Is the Federal Reserve doing too much to stimulate the economy, or not enough? Many of the questions that Chairman Ben Bernanke got in today’s congressional testimony were about the risks of the Fed’s doing too much: overdoing easy monetary policy and thus penalizing savers, or inflating fresh bubbles in asset markets.
An equally valid question is whether the Fed is pushing hard enough, given that the U.S. economy is growing more slowly than the Fed wants it to and inflation is running well below its target.
Bernanke is generally perceived as a dove—i.e., someone who worries more about unemployment than inflation—because he is in no hurry to raise short-term interest rates or curtail the Fed’s bond-buying program, which holds down long-term rates.
But it’s hard to see how the term “dove” applies to someone who is standing pat despite failing to achieve the Fed’s own self-imposed targets.
Economists surveyed by Bloomberg predict the economy will grow just 2 percent this year, leaving it far below its potential productive capacity, as the unemployment rate averages 7.6 percent. The economists think the Fed’s preferred measure of inflation (technically, “core PCE”) will be just 1.4 percent this year, vs. a Fed target of 2 percent.
Bernanke isn’t ruling out stronger action. In his testimony he said that depending on incoming data, “we could either raise or lower our pace of purchases.” But raising purchases is clearly not Plan A. As the outlook for the labor market “improves in a real and sustainable way, the committee will reduce the flow of purchases,” the chairman said, without specifying a time.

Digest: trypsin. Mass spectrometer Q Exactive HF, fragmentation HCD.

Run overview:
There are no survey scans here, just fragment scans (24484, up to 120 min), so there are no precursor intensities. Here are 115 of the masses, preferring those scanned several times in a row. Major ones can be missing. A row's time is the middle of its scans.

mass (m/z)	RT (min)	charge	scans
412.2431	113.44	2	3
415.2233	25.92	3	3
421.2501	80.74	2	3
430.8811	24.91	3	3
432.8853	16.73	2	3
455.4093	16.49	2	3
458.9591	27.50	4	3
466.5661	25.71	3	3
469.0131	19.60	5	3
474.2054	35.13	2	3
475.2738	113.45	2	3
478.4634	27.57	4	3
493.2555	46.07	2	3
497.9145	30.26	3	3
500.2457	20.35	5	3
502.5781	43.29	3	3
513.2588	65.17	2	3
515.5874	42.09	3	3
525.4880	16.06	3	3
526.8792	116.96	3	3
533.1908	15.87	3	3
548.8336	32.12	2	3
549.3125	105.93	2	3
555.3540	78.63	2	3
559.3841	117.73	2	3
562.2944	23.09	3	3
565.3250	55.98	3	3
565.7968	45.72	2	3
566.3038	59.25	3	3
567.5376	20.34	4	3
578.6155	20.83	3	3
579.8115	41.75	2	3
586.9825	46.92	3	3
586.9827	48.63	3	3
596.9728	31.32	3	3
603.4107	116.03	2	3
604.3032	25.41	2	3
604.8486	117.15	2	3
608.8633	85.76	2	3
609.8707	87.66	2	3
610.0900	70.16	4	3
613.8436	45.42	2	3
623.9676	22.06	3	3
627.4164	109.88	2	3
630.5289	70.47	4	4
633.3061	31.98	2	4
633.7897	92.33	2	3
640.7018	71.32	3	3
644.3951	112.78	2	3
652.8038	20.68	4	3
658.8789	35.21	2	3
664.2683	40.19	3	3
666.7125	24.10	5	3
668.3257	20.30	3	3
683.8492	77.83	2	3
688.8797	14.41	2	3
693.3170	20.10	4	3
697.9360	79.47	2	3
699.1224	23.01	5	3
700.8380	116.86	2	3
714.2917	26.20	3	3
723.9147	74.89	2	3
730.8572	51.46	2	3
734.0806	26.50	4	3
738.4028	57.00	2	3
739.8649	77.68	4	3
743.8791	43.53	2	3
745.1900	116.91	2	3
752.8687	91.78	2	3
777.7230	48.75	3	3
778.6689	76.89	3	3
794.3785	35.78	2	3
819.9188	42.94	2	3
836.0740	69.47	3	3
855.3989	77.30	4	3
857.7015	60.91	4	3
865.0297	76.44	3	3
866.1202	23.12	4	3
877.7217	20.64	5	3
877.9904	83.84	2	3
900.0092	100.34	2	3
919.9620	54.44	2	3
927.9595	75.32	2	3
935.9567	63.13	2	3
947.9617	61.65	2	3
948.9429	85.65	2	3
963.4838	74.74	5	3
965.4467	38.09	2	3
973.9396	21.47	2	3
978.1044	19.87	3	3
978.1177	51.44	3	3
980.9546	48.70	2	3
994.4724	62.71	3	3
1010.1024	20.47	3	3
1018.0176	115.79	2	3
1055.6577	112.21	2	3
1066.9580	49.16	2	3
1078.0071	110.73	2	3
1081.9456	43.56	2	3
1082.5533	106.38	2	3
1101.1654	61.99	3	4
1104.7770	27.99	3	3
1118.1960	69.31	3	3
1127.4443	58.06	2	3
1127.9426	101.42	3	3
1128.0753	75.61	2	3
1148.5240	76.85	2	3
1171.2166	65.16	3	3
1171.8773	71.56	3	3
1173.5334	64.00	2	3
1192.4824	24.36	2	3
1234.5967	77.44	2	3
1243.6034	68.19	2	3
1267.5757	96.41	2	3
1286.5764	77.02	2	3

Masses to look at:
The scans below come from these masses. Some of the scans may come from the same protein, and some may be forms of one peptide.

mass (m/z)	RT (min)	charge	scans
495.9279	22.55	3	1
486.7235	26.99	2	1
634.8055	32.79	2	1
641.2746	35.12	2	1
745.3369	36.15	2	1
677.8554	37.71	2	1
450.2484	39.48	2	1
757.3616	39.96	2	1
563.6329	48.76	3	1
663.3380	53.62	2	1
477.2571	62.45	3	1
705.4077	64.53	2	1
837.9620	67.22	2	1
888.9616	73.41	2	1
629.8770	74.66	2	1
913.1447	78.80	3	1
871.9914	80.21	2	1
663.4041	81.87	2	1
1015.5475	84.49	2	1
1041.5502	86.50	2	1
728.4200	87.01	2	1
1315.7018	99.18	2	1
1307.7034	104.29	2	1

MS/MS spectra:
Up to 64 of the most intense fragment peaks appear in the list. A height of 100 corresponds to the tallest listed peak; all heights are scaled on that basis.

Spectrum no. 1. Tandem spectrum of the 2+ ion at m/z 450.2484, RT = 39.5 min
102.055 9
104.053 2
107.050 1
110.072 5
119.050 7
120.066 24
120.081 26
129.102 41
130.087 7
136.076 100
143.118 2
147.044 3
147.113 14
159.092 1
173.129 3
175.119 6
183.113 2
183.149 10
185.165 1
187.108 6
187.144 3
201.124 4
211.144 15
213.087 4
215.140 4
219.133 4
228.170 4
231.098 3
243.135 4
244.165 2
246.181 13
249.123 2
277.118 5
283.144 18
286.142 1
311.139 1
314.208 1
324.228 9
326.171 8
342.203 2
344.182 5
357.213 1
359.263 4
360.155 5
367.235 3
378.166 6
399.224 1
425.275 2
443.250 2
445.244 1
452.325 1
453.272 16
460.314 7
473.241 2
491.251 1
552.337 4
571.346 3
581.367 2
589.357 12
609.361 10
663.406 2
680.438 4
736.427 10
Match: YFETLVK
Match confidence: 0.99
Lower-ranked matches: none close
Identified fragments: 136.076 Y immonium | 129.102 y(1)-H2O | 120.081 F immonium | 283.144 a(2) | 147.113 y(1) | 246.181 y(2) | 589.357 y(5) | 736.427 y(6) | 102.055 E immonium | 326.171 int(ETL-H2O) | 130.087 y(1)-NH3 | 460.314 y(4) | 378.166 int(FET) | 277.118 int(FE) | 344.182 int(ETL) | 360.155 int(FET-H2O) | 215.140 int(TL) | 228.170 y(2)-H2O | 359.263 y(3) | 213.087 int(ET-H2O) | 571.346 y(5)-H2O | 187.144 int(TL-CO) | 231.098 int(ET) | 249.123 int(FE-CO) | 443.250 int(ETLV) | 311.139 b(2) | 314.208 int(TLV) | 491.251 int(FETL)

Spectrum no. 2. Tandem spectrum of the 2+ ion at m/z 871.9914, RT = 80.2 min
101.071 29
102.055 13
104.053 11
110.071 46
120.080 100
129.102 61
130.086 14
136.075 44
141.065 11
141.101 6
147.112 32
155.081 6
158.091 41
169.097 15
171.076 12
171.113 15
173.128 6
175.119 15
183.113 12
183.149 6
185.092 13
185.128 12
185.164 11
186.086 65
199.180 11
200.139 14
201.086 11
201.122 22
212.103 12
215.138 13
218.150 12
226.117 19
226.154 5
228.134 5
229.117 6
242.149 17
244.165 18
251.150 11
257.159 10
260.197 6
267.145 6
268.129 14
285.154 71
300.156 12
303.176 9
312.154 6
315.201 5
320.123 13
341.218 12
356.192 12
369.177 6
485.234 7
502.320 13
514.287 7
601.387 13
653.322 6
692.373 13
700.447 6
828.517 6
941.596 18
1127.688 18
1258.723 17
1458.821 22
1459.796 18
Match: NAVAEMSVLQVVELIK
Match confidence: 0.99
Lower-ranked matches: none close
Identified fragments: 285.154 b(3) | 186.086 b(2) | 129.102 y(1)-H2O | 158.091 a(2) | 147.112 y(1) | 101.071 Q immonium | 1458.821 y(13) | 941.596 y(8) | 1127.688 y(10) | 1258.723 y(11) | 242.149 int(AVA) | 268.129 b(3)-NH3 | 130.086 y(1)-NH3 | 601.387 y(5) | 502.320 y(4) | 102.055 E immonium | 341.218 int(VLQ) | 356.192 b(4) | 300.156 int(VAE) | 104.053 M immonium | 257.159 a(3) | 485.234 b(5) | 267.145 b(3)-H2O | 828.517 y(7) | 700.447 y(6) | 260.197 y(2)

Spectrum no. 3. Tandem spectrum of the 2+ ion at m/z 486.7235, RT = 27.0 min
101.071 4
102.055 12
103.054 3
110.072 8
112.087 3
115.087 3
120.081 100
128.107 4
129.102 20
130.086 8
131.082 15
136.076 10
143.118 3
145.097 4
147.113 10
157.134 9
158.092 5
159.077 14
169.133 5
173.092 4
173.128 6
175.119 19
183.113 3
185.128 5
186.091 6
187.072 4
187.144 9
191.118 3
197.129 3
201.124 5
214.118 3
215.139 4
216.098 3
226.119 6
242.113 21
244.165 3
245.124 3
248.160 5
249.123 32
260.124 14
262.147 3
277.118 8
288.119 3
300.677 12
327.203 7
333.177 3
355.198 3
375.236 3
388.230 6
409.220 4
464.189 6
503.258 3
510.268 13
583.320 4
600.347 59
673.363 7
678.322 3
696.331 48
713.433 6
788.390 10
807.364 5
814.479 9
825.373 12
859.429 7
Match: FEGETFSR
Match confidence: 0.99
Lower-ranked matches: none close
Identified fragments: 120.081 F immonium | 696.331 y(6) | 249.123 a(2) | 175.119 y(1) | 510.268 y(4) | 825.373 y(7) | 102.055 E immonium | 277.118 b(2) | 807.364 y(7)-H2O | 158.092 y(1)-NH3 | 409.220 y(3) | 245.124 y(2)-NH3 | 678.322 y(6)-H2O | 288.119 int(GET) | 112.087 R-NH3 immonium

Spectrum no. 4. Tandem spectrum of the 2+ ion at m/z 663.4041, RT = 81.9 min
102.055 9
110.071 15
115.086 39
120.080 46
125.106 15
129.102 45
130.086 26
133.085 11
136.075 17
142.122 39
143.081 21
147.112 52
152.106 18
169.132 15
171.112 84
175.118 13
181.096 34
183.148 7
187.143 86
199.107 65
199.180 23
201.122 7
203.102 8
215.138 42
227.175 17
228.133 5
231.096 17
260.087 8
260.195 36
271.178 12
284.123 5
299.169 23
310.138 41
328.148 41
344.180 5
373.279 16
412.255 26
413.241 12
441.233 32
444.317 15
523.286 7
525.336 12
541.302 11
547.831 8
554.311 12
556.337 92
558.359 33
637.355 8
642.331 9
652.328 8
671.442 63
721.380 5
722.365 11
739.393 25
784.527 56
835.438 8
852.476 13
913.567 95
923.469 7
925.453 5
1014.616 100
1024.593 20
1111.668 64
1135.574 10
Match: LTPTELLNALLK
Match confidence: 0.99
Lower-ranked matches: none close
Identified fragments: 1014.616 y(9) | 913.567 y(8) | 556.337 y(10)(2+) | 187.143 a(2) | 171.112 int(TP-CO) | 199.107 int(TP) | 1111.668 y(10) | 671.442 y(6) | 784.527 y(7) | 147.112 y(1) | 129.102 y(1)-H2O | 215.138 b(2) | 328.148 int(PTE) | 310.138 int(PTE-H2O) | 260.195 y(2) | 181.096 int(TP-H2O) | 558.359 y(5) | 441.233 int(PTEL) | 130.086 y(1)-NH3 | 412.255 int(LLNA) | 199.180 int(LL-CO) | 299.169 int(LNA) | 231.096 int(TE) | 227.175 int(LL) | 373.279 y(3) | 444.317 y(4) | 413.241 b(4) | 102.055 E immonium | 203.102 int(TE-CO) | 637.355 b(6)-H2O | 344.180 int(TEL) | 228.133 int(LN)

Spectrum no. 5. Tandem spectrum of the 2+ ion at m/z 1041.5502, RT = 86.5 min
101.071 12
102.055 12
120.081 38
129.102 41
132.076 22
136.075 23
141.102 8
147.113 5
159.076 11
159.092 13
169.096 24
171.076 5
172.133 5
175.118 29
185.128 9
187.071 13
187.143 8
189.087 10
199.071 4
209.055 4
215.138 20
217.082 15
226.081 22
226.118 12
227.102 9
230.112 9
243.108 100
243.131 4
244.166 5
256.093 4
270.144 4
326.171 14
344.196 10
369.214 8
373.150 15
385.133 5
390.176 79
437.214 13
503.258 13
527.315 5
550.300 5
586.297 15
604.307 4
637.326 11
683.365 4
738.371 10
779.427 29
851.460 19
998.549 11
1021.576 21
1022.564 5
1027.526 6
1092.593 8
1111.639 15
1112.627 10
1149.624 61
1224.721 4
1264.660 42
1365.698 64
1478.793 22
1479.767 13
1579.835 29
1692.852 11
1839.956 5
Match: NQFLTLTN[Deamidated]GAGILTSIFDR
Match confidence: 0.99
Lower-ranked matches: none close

In a post today on Slate’s MoneyBox blog, Matthew Yglesias noted that Bernanke seemed flummoxed by a question from Senator Amy Klobuchar (D-Minn.), who asked what the Fed would do differently if it had no mandate to reduce unemployment and had to worry only about hitting its inflation target. Bernanke couldn’t name anything. “That’s a huge tell right there,” Yglesias wrote.
Bernanke says for the record that the Fed could do more if necessary, but he is behaving as if he believes monetary policy is at or near its limit. He testified: “Monetary policy does not have the capacity to fully offset an economic headwind of this magnitude.”
That may be unduly pessimistic. Economists Christina Romer and David Romer of the University of California at Berkeley argue that some of the Fed’s worst mistakes have occurred when the central bank lacked confidence in its ability to make a difference. The title of their article, published in the latest issue of the American Economic Review, says it all: “The Most Dangerous Idea in Federal Reserve History: Monetary Policy Doesn’t Matter.”